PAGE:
Monday, December 21, 2009
I just read this article, The Global Imbalances Myth, in this morning's Wall Street Journal. The author addresses the current rhetoric that we are in trouble because the world economy is "structurally imbalanced", the idea that if America consumes everything and China makes everything, the result will be economic disaster. This is an idea that I do not believe in, as I think the best way to look at the world is as one interconnected global economy.
The issues of what will happen economically over the next several years, what role China will play, what will happen with the mounting US debt, etc.. are all important, and our views one these issues will shape how we manage our clients financial and investment plans. Here is a quote from the above referenced article that sums up my thinking on these issues:
"Today's consensus sounds very much like the orthodoxy of yesteryear - let each nation be its own system in equilibrium, interacting with other systems to create one mega-balanced system. Yet such balance has only existed in theory and only ever will."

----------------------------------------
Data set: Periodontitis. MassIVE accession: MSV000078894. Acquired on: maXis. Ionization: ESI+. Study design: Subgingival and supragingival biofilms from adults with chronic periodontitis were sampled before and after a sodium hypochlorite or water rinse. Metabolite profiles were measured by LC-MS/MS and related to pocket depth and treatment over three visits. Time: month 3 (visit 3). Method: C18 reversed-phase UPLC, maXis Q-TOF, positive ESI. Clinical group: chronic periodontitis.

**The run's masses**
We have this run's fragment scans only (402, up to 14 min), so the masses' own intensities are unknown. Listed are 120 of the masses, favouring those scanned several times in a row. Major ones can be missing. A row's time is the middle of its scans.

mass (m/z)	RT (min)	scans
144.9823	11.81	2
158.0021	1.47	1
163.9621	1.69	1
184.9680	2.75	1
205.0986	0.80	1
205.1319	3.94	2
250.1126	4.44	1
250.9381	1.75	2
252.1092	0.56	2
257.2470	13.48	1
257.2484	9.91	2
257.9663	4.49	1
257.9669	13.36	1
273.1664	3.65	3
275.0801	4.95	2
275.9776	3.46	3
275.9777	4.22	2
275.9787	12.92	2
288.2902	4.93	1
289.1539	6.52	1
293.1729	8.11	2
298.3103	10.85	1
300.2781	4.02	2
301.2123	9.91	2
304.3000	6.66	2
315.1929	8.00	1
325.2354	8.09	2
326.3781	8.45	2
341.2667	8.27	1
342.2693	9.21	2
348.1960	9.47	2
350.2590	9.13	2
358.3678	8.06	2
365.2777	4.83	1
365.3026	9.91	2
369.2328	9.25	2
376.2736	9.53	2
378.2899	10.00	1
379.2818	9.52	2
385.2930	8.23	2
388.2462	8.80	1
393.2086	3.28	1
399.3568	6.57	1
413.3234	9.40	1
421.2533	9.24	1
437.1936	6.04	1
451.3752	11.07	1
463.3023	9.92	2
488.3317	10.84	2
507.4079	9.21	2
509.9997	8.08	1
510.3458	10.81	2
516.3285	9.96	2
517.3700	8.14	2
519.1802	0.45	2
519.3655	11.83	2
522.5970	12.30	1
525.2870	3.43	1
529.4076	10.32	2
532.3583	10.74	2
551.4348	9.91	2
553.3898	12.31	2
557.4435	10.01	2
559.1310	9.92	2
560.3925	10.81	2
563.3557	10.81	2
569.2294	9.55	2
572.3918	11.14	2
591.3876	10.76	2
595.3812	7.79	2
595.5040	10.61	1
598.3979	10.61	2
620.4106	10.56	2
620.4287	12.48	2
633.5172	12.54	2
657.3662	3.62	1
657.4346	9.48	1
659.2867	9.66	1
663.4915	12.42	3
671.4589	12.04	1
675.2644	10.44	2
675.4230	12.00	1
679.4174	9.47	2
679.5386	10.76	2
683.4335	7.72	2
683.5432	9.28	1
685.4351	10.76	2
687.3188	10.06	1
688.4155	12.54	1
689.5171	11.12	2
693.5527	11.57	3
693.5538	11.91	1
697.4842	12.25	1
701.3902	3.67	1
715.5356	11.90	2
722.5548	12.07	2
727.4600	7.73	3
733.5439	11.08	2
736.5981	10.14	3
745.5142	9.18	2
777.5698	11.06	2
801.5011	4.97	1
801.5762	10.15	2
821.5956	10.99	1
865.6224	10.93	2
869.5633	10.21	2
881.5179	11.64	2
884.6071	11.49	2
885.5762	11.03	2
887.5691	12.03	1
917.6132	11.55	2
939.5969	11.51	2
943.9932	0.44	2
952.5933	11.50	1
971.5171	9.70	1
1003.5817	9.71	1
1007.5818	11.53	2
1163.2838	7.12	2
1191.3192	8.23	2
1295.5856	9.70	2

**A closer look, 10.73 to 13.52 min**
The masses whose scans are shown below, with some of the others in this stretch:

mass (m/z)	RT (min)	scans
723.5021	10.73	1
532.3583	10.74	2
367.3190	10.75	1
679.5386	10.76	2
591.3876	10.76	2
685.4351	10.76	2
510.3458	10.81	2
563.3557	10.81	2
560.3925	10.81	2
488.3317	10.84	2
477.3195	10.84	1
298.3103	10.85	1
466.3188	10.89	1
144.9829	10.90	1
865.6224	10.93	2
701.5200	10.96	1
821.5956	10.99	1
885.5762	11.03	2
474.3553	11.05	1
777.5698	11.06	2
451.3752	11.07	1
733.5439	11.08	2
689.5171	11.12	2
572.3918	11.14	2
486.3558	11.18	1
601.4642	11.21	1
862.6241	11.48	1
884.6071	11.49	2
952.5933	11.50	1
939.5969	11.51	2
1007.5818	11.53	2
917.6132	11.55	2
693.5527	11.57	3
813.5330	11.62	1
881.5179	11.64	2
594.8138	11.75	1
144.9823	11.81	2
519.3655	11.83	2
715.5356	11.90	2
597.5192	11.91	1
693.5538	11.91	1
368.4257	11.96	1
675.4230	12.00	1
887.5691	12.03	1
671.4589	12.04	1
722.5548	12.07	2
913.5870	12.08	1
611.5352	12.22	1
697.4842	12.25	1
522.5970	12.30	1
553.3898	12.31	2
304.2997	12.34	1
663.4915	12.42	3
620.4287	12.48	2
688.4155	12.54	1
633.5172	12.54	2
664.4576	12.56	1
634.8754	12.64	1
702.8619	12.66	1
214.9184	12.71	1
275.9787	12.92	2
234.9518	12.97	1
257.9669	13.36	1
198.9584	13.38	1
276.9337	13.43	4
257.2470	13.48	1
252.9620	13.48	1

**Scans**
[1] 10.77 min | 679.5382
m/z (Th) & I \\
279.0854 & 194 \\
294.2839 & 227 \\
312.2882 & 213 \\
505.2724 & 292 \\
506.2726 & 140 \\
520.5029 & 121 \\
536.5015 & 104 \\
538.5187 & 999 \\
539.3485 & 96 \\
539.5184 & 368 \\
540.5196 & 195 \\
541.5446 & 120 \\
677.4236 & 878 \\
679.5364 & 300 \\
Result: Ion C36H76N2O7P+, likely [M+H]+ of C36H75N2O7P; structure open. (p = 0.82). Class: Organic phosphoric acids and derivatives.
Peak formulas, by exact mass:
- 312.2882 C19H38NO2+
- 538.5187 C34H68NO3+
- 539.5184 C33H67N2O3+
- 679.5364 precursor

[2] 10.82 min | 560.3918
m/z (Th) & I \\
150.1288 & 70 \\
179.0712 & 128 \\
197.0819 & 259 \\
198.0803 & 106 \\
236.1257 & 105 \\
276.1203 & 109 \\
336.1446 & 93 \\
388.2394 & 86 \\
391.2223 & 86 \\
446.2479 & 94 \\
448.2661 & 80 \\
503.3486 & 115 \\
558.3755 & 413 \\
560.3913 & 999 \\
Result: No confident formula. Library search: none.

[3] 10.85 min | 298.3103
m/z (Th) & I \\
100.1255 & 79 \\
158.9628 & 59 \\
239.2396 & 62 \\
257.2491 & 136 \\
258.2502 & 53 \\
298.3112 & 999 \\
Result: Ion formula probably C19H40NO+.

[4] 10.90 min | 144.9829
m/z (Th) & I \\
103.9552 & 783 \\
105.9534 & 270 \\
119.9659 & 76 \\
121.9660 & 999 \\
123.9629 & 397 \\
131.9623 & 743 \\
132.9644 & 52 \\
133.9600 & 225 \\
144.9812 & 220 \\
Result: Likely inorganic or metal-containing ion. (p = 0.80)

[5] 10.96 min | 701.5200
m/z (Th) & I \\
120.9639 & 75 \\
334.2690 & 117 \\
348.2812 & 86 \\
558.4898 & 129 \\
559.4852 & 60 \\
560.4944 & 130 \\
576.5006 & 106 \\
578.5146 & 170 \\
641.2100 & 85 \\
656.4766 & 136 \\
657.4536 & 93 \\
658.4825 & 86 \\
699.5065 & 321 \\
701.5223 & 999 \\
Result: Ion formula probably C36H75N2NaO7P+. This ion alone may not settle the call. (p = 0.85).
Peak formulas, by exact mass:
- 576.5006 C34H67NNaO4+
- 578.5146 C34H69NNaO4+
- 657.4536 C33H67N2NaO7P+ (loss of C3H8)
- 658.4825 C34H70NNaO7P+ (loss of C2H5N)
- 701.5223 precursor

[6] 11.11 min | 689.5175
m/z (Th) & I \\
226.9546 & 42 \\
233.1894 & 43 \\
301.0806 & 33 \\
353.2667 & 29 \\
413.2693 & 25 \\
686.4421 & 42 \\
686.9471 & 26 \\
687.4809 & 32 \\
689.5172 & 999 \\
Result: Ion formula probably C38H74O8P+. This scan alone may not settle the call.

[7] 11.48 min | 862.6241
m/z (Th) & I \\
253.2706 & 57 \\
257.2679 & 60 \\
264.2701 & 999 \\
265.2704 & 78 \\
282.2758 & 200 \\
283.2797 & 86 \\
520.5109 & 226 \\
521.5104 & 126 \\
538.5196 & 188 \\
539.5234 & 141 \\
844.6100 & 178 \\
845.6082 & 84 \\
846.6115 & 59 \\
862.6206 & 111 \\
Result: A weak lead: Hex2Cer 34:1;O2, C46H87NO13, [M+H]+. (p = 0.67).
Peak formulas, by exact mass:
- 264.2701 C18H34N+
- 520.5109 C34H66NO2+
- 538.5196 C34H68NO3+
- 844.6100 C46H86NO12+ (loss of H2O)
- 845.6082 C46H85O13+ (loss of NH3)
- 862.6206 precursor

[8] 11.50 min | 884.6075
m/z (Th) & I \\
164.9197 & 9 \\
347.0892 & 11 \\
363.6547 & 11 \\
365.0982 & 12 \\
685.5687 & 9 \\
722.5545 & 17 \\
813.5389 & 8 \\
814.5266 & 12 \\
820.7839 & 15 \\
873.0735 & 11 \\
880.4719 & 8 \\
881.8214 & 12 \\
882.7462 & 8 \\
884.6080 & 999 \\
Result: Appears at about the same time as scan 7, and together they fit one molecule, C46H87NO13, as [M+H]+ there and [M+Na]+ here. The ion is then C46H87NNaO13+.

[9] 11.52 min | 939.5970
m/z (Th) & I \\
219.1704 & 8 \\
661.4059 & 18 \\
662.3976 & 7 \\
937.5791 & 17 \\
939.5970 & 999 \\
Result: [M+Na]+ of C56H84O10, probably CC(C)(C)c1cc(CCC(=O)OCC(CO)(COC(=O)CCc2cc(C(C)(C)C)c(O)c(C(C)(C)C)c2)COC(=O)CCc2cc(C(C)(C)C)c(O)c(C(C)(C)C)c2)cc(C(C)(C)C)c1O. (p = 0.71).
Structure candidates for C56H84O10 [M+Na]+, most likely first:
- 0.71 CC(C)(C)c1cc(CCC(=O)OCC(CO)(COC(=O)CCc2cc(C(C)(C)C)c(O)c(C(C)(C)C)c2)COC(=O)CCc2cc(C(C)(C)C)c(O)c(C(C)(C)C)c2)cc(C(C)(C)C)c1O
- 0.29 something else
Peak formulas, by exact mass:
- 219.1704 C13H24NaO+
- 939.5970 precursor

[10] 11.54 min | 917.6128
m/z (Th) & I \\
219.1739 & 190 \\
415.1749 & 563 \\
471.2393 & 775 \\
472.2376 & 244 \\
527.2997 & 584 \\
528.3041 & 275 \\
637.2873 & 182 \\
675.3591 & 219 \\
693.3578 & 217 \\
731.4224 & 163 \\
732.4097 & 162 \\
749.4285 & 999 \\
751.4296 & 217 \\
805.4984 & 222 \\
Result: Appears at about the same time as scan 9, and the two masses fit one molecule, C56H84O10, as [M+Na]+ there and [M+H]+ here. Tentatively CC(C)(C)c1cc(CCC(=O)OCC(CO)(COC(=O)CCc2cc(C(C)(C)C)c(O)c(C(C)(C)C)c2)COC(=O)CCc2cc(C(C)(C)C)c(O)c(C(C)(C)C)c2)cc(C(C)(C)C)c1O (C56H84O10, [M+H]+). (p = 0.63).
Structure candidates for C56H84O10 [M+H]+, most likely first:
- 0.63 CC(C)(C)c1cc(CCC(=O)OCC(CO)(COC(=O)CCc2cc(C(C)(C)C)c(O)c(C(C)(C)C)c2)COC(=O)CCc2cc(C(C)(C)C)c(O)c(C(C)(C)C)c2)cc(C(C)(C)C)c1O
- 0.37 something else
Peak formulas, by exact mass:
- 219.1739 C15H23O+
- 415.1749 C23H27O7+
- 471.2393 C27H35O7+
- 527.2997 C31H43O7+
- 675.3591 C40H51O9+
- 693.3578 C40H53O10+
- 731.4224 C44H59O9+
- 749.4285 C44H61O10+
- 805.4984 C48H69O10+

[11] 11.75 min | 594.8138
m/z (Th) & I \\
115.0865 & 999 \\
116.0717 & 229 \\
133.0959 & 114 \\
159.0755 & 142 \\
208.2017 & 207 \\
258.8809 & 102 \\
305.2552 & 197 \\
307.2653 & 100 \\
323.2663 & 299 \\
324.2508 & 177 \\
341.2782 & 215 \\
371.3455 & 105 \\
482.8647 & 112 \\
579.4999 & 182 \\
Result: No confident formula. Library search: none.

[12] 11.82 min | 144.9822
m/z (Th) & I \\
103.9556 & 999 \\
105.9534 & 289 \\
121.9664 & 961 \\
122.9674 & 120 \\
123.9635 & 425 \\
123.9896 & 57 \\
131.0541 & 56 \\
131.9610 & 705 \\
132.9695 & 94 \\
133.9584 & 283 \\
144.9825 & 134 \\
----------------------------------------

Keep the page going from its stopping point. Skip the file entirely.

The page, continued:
It is highly unlikely that the increased economic and social interconnectedness we have undergone over the past decades will change course. Like it or not we are all part of one global economy. It is important that we understand this as we think about how the future may play out.
Monday, December 7, 2009
Thursday, December 3, 2009
The graph below comes from this blog post by Professor Mark Perry:
What the graph shows is that the US share of global GDP has remained remarkably constant over the past half century, during a time when global output increased by more than three times. This is evidence that debunks the myth that gains in places like China and India come at the expense of the US. The global economy is not a zero sum game. Professor Perry sums it up perfectly:
"Because of advances in technology, innovation, and significant improvements in U.S. productivity, America's share of total world output has remained remarkably constant at a little more than 25%, despite the significant increases in output around the world, especially in Asia."